Ice Crystals. Pulling sledges over these conditions is difficult enough without the climb up the glacier, the snowdrifts which make the sledge act like a plough, the crevasses, ice forming on the sledge runners, the sastrugi and then the ice crystals. Cherry-Garrard highlights that in many polar explorers diaries you find ice crystals mentioned and he believes these to be the ‘manhaulers greatest enemy’. Crystals in the air, gathered around sastrugi, lying loose on the surface and then when the sun shines on them they seem to become sticky making pulling even harder. The surface the manhauler wants is hard and to get that the temperature needs to be cold. The summer they have experienced seemed to have a great many references to high temperatures. High temperatures make the snow stick and make it wet, leading to heavy sledges, wet men and drifts to plough through. A warm summer in not a good manhauling summer.
Sastrugi – picture taken from Wikimedia Commons of the current base at the south pole
Scott’s Journal entry 10th January 1912. ‘Terrible hard march in the morning’. The surface was very difficult and covered with sandy snow with sastrugi that appear very confusing as they run in unpredictable directions. This makes steering and progress southward difficult. They left their last depot before the pole and built a cairn to mark the spot. They deposited food, supplies and clothing. They are now down to 18 days food with 85 miles to go to the pole. Scott refers to the food situation, ‘yesterday I should have said certain to see us through, but now the surface is beyond words, and if it continues we shall have the greatest difficulty to keep our march long enough’. The temperature is warmer than Scott anticipated at -11 and he finds it ‘difficult to imagine what is happening with the weather’. By the end of the day they had only covered 10 miles but Scott is pleased that at least they continue to progress.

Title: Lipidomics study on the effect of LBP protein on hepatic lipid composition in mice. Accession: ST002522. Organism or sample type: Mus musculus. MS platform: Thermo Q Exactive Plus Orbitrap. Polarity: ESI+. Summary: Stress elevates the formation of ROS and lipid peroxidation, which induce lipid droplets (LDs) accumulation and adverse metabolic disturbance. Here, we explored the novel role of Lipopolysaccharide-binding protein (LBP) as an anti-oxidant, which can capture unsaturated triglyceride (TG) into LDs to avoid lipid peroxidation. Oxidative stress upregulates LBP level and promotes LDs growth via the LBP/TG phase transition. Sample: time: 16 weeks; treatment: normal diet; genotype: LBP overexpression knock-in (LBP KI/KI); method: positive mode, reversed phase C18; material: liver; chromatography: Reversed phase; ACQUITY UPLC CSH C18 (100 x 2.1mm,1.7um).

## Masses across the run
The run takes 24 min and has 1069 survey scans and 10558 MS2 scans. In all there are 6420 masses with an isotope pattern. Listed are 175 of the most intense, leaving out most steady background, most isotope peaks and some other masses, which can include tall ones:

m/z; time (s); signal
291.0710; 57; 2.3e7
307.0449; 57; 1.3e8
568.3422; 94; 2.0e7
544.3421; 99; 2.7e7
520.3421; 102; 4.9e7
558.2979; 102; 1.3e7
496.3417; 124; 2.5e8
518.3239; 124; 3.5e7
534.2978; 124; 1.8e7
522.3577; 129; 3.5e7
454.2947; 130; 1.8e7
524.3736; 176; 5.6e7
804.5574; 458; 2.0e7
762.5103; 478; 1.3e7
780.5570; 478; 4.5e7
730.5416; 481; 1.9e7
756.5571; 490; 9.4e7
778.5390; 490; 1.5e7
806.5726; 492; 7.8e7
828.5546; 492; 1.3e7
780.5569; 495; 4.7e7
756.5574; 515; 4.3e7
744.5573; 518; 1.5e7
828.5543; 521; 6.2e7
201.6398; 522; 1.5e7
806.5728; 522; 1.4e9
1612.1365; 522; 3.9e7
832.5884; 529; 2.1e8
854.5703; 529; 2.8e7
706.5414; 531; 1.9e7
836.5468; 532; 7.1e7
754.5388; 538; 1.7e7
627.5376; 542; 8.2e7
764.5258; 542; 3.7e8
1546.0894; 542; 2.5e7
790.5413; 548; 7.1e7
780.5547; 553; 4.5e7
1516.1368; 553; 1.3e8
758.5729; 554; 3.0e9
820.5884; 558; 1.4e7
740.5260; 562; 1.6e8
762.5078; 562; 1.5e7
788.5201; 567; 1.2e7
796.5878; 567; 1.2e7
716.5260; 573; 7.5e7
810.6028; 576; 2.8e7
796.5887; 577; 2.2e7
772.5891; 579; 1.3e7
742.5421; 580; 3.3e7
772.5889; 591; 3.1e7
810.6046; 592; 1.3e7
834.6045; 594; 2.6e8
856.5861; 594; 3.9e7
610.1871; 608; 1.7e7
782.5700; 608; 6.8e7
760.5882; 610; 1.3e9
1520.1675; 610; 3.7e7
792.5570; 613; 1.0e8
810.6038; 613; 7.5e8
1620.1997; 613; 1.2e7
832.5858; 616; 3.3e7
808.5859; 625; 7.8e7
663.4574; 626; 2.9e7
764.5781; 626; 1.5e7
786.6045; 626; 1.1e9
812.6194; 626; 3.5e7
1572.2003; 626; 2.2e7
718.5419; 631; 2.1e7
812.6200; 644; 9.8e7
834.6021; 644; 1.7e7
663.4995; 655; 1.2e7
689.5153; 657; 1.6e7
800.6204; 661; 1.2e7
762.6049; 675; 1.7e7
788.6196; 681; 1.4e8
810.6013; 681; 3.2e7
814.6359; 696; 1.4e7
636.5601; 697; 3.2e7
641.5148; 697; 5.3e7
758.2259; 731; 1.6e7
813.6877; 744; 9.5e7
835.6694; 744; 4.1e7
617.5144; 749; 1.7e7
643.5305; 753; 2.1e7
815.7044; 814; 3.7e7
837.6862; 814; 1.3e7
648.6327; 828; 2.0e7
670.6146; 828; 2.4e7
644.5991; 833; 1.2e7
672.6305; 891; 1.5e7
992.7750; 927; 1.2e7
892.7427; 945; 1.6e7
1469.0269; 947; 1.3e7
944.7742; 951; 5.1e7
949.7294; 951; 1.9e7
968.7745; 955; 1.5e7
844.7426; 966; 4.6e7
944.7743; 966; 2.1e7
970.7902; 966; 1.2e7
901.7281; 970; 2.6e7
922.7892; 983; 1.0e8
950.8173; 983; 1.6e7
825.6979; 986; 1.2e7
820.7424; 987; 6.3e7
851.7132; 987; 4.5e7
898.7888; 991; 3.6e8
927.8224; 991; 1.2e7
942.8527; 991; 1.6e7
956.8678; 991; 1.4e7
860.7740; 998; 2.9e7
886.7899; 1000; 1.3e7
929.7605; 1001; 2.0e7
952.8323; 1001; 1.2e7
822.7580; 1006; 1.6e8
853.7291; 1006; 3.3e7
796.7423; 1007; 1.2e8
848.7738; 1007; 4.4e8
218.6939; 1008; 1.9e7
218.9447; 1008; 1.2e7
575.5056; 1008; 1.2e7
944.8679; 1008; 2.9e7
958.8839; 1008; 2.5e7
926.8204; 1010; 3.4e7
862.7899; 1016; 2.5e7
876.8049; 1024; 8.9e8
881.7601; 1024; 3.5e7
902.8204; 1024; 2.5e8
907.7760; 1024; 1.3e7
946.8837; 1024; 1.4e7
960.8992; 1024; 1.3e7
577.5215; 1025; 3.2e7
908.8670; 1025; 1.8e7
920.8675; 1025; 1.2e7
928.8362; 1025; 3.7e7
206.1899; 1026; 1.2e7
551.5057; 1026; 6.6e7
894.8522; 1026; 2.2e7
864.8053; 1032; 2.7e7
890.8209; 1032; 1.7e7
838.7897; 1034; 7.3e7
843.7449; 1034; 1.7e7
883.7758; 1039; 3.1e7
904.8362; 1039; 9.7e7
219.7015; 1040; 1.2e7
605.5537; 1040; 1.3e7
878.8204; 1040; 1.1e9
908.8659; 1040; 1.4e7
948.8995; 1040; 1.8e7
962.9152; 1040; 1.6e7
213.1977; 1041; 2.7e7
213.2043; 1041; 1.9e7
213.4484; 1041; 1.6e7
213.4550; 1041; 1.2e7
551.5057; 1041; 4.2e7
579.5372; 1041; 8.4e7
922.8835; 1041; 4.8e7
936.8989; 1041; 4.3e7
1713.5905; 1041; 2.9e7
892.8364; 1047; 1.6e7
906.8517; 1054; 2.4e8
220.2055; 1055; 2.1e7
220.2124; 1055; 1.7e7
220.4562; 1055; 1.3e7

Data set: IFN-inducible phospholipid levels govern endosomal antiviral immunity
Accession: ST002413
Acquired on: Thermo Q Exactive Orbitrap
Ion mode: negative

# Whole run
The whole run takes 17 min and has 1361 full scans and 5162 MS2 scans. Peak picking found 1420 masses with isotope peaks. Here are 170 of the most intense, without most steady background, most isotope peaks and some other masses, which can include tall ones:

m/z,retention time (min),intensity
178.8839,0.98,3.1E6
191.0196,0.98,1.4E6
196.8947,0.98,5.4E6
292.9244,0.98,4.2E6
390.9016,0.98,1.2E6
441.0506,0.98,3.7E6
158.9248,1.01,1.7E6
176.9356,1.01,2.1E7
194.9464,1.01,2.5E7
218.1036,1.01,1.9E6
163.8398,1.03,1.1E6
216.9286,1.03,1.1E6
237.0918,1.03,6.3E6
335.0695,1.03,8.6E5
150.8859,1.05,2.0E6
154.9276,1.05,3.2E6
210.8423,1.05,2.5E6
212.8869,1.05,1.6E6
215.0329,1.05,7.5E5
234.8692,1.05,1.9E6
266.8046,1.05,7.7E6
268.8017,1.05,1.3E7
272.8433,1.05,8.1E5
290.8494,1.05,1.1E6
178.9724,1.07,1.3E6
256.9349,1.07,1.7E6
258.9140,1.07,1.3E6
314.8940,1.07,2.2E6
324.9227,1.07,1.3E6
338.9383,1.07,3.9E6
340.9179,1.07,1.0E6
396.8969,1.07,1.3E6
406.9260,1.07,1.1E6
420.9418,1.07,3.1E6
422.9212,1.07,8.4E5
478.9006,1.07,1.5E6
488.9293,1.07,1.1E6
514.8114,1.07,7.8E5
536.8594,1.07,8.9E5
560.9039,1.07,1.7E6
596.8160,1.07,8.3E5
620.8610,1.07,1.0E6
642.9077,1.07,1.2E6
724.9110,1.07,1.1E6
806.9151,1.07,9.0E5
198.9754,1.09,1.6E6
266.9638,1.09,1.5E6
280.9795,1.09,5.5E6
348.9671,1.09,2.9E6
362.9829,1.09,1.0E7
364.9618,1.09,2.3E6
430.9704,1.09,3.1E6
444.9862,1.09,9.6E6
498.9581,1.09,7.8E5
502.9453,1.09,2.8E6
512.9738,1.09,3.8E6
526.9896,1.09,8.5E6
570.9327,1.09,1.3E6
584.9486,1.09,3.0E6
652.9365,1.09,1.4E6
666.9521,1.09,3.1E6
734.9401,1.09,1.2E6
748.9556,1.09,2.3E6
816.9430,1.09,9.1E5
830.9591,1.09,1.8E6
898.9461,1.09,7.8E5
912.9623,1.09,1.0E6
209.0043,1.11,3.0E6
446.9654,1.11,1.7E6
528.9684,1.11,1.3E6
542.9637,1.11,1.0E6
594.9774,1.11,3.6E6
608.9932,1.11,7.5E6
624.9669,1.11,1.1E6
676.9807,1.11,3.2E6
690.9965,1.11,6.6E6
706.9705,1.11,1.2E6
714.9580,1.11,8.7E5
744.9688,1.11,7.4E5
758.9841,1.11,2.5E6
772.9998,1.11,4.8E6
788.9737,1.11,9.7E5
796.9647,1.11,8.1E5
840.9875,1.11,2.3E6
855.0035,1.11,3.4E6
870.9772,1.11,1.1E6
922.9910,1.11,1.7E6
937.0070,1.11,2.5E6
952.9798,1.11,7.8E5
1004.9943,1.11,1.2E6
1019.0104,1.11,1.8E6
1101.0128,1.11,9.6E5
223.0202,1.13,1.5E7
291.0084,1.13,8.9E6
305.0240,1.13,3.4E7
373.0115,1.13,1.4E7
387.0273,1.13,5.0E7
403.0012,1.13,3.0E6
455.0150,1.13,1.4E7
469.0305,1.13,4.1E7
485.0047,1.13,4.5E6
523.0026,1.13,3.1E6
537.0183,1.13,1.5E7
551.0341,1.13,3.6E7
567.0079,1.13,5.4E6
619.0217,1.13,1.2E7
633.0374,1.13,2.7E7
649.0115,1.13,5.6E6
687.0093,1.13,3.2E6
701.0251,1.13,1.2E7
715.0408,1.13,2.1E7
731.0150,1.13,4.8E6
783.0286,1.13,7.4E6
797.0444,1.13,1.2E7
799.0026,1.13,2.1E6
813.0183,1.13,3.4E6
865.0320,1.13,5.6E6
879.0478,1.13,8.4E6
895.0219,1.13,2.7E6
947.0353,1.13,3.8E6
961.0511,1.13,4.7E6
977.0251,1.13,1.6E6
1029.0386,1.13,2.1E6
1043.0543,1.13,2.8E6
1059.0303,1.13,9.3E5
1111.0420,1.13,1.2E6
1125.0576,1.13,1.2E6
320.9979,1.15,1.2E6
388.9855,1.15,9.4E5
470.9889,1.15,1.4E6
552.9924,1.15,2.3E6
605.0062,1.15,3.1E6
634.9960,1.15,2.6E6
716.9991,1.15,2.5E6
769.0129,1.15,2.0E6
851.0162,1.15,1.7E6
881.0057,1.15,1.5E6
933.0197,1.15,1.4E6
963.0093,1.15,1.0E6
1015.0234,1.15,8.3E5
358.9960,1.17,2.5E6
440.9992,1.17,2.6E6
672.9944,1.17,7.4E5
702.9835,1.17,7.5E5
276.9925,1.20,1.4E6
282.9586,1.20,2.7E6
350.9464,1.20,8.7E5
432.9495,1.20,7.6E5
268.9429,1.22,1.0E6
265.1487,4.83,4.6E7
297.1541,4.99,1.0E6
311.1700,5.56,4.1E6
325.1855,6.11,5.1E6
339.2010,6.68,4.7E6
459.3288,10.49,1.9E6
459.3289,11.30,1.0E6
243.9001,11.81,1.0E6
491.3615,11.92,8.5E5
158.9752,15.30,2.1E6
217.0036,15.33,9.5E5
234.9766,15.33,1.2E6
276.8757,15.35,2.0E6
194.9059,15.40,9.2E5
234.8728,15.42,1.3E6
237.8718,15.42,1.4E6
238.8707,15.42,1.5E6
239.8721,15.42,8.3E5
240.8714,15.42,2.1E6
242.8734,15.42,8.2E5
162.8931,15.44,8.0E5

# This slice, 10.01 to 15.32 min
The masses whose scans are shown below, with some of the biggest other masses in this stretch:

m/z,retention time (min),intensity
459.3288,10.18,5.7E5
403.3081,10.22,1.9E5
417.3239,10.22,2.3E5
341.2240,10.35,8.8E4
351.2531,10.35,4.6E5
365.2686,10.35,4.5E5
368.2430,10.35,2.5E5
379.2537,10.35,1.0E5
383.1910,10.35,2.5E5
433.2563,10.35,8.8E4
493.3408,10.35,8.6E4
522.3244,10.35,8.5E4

Commentary. Vitamin C, as well as other nutrients, is missing from Scott’s diet. The lack of a full and varied diet slows down, halts or even reverses the healing process and both Evan’s and Oates carry worsening injuries. A lack of vitamins and nutrients is also a contributing factor to mood and morale. Huntford seizes upon this but adds fuel to the flame by suggesting the mood and morale of the men is made even worse due to Scott’s poor character and his depressive melancholy ways. The good morale of any team is important but getting it and then keeping it is a multi factorial process. Modern leaders may not need to worry about vitamin C but they should be concerned with the overall wellbeing of the team. Scott does care for his men, his comments indicate that, but he expects their drive, ambition and energy to match his and perhaps he assumes they are all as motivated to reach the pole as he is. If that was true then those groups of men who are heading back to Cape Evan’s after not being selected are in a poor way. Morale is much more than the measured achievement, that memory will fade quickly and morale can drop just as fast. People will remember how the leader made them feel long after the success of the project has been forgotten.